The data was original claim data of inpatient admissions used for reimbursement. The database included basic characteristics of patients, admission dates, discharge dates, primary diagnoses, complications or comorbidity ICD-9-CM codes, medical orders, and costs. In the regional hospital, Tw-DRG49702 (posterior and other spinal fusion surgeries without complications or comorbidities) contained the largest number of cases among the five spinal fusion Tw-DRGs; therefore, we chose to use Tw-DRG49702 as the basis for analysis in this study.
According to a previous study, the factors affecting the costs of performing a spinal fusion surgery include patient age, complications, gender, obesity, diabetic status, and depression [12]. The predictive variables obtained from the database included demographic factors, such as gender, age, primary disease, complications or comorbidities, number of complications or comorbidities, number of intervertebral cages, and length of stay. The class label was defined as ‘loss’ for those patients whose medical costs exceeded the Tw-DRG49702 fixed payment, meaning that the hospital took a loss, and ‘non-loss’ for patients whose medical costs fell below the Tw-DRG49702 fixed payment, in which cases the hospital did not take a loss.
There were 532 cases in total, of which the medical costs for 124 (23.3%) patients exceeded the Tw-DRG49702 payment (‘loss’), and the costs for 408 (76.7%) patients fell below the Tw-DRG49702 fixed payment (‘non-loss’). To redress the imbalance in the data distribution between loss and non-loss, we used the synthetic minority over-sampling technique (SMOTE), which is an important approach in which the positive class or the minority class is oversampled. The SMOTE approach can improve the accuracy of classifiers for a minority class [13].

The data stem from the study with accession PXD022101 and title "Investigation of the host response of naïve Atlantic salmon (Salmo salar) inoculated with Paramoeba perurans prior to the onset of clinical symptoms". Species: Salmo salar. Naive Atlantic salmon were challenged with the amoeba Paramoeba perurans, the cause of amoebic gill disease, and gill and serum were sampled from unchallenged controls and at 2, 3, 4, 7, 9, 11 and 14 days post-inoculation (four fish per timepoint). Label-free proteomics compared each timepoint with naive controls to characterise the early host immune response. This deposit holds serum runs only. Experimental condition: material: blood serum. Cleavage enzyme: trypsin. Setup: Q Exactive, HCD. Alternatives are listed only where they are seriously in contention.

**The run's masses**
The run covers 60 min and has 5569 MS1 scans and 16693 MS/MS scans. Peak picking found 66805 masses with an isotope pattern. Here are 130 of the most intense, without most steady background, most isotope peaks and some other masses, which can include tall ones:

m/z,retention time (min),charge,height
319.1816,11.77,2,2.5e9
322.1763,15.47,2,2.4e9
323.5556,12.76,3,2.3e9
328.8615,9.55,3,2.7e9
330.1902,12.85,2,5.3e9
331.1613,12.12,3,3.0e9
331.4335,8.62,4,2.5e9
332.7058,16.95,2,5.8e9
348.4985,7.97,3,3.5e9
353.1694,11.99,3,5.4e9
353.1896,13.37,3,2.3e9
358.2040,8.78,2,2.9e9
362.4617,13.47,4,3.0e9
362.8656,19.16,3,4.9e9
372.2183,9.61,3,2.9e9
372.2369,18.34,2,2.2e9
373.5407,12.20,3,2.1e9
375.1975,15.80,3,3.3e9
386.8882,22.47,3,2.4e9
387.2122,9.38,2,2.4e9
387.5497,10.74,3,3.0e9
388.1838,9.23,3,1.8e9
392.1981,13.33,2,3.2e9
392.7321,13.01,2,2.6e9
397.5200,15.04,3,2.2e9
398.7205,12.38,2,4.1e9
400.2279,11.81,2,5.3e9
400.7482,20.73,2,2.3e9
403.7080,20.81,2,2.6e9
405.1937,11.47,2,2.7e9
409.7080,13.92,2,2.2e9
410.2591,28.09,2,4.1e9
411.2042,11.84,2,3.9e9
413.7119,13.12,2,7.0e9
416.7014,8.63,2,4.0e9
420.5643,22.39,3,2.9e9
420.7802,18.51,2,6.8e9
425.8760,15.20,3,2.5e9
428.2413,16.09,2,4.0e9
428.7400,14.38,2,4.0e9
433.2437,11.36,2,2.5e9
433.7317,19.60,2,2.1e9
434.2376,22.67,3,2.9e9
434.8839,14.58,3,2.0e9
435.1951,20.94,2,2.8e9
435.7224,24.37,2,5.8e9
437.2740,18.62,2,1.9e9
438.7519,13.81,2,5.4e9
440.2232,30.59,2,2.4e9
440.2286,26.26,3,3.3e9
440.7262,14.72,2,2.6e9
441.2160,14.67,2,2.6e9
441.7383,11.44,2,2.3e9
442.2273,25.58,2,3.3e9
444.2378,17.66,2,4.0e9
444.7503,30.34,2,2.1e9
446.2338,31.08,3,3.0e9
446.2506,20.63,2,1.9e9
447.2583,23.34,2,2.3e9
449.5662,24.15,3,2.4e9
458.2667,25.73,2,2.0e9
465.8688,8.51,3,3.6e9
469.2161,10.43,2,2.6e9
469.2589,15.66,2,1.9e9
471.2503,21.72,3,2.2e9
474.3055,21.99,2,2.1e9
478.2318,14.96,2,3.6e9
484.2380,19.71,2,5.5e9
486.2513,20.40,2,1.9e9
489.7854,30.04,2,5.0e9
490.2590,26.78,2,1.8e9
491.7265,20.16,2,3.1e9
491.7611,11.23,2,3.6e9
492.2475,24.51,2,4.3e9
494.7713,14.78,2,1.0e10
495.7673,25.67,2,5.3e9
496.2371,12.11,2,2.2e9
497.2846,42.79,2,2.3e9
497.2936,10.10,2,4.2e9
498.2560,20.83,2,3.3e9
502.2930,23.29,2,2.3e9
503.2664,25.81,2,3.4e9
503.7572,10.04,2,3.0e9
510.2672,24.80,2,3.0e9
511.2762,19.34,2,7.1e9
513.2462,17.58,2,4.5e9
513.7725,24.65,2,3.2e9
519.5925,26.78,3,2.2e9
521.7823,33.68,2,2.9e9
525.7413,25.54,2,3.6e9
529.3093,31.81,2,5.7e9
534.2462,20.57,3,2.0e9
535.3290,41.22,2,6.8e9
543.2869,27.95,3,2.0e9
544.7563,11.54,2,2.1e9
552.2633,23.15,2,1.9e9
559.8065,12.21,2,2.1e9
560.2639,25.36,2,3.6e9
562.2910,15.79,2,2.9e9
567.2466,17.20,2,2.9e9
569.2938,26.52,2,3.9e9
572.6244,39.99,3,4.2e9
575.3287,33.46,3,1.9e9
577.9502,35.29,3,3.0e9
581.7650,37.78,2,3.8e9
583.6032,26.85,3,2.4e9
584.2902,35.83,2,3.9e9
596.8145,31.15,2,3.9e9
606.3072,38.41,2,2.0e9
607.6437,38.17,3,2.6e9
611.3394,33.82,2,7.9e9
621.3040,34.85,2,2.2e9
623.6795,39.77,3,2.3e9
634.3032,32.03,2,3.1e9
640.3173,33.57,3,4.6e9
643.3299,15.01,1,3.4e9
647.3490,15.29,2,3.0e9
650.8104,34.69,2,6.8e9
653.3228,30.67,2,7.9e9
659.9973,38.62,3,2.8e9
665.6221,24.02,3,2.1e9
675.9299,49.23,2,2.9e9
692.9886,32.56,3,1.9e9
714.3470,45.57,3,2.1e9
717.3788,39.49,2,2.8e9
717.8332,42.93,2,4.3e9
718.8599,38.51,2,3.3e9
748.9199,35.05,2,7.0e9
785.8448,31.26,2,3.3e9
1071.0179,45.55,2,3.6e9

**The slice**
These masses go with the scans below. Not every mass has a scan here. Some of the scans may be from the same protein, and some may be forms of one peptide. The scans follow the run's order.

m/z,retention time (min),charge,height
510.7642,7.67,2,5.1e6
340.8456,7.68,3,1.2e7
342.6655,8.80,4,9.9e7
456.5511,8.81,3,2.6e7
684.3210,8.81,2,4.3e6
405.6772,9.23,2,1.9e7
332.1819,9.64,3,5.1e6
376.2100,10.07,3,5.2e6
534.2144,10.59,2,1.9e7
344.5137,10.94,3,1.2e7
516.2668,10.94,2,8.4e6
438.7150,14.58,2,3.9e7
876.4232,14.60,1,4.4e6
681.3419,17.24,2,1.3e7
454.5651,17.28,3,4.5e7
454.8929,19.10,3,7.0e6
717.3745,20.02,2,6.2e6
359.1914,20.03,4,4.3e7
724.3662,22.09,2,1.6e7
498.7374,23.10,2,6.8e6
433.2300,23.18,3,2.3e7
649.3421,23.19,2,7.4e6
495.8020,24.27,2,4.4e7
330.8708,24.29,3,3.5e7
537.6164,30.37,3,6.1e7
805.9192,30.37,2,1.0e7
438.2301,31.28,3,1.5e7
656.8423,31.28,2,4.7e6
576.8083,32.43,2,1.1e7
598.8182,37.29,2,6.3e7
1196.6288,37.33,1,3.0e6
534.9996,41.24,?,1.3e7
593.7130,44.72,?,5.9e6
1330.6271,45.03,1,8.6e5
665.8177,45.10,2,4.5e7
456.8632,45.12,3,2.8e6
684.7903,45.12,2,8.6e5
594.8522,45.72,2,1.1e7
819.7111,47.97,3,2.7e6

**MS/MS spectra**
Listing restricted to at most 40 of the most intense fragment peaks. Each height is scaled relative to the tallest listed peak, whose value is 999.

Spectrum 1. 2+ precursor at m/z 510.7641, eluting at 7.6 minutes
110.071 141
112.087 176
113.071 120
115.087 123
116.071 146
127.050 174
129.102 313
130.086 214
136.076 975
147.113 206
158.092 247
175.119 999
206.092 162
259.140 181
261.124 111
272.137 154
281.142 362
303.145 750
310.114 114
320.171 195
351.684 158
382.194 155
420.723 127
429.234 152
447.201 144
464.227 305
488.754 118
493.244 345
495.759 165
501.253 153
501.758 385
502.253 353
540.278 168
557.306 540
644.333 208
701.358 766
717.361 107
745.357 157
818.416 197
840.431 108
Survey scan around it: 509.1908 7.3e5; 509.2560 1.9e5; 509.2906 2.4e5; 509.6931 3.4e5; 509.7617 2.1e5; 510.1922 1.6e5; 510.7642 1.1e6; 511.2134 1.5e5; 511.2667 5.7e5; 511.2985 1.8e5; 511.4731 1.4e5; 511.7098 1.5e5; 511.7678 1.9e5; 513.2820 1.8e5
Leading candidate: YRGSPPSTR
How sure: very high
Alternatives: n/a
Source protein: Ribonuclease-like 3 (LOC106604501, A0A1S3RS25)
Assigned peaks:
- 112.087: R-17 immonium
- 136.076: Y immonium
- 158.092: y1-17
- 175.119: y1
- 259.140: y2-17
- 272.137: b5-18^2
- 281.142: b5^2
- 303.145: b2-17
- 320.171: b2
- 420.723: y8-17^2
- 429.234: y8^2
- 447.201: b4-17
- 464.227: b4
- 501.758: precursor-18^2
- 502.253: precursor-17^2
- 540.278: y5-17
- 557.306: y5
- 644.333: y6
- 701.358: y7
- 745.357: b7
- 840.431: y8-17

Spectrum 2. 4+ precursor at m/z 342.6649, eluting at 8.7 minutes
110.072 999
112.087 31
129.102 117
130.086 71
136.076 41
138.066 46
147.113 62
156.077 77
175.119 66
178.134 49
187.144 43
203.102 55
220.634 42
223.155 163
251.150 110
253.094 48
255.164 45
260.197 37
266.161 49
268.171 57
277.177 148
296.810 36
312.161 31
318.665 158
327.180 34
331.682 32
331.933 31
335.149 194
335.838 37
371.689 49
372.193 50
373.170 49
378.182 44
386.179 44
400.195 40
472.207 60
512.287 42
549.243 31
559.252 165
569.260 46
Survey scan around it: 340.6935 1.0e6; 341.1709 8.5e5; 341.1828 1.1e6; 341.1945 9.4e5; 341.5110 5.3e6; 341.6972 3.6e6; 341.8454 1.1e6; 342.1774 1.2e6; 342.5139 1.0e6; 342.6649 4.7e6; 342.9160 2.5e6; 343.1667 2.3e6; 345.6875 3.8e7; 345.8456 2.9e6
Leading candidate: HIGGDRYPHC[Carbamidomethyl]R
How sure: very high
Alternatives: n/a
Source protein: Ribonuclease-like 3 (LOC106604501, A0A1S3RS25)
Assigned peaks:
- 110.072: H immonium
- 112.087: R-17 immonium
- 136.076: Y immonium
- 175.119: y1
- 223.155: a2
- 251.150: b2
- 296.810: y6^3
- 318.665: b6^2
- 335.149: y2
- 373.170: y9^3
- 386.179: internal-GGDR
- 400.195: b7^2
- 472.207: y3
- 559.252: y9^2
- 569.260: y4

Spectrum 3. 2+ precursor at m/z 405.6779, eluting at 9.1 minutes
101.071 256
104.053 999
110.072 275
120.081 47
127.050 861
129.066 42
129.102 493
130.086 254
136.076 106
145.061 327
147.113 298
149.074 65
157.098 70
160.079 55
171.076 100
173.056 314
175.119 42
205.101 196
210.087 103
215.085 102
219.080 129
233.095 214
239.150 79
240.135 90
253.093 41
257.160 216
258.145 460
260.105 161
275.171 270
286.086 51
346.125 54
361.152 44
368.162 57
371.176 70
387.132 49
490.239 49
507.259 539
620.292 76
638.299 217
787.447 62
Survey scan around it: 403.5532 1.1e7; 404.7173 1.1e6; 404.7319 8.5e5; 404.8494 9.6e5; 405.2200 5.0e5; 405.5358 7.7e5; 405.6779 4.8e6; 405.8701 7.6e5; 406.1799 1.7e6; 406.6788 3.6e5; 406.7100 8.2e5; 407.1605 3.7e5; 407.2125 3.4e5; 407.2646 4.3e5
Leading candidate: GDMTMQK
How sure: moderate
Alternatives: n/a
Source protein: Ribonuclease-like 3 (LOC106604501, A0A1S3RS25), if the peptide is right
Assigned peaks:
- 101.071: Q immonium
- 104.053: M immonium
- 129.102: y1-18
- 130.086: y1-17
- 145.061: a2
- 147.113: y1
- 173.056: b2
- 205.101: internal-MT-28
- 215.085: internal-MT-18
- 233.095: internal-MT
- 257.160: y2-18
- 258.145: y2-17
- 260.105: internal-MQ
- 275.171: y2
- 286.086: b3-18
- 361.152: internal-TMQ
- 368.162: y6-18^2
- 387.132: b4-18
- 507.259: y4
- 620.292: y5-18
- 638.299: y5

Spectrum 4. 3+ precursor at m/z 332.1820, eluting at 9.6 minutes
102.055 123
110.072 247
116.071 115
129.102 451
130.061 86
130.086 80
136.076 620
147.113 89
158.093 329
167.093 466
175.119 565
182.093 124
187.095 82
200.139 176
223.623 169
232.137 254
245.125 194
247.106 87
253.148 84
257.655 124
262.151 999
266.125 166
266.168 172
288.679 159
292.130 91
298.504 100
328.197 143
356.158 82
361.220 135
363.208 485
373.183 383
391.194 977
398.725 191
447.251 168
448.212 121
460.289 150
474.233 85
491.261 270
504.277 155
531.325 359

2. Machine Learning Algorithm for Prediction

In this study, we assessed five classification models, namely, naïve-Bayesian, SVM, logistic regression, C4.5 decision tree, and random forest models.

1) Naïve-Bayesian algorithm

Naïve-Bayesian classifiers or simple-Bayesian classifiers based on Bayes' theorem assume that the effect of an attribute value on a given class is independent of the values of the other attributes. This assumption is called class conditional independence [14]. Naïve-Bayesian classifiers are among the simplest models in machine learning. Miranda et al. [15] detected cardiovascular disease risk factors using a naïve-Bayesian classifier.

2) Support vector machines algorithm

The SVM algorithm was proposed by Cortes and Vapnik [16] in 1995, and it has become the most influential classification algorithm in recent years. The SVM technique builds a maximum-margin hyper-plane that is positioned in transformed input space and divides the pattern classes, while the distance to the closest plainly divided patterns is maximum. SVM can be used to effectively perform non-linear classification. Kuo et al. [17] used SVM to predict the mortality of hospitalized motorcycle riders.

3) Logistic regression algorithm

Logistic regression is a regression model in which the dependent variable is categorical. Logistic regression is used to model the probability of some event occurring as a linear function of a set of predictor variables, and it is widely used in the medical field to predict the diseases or survivability of a patient [9].

4) C4.5 decision tree algorithm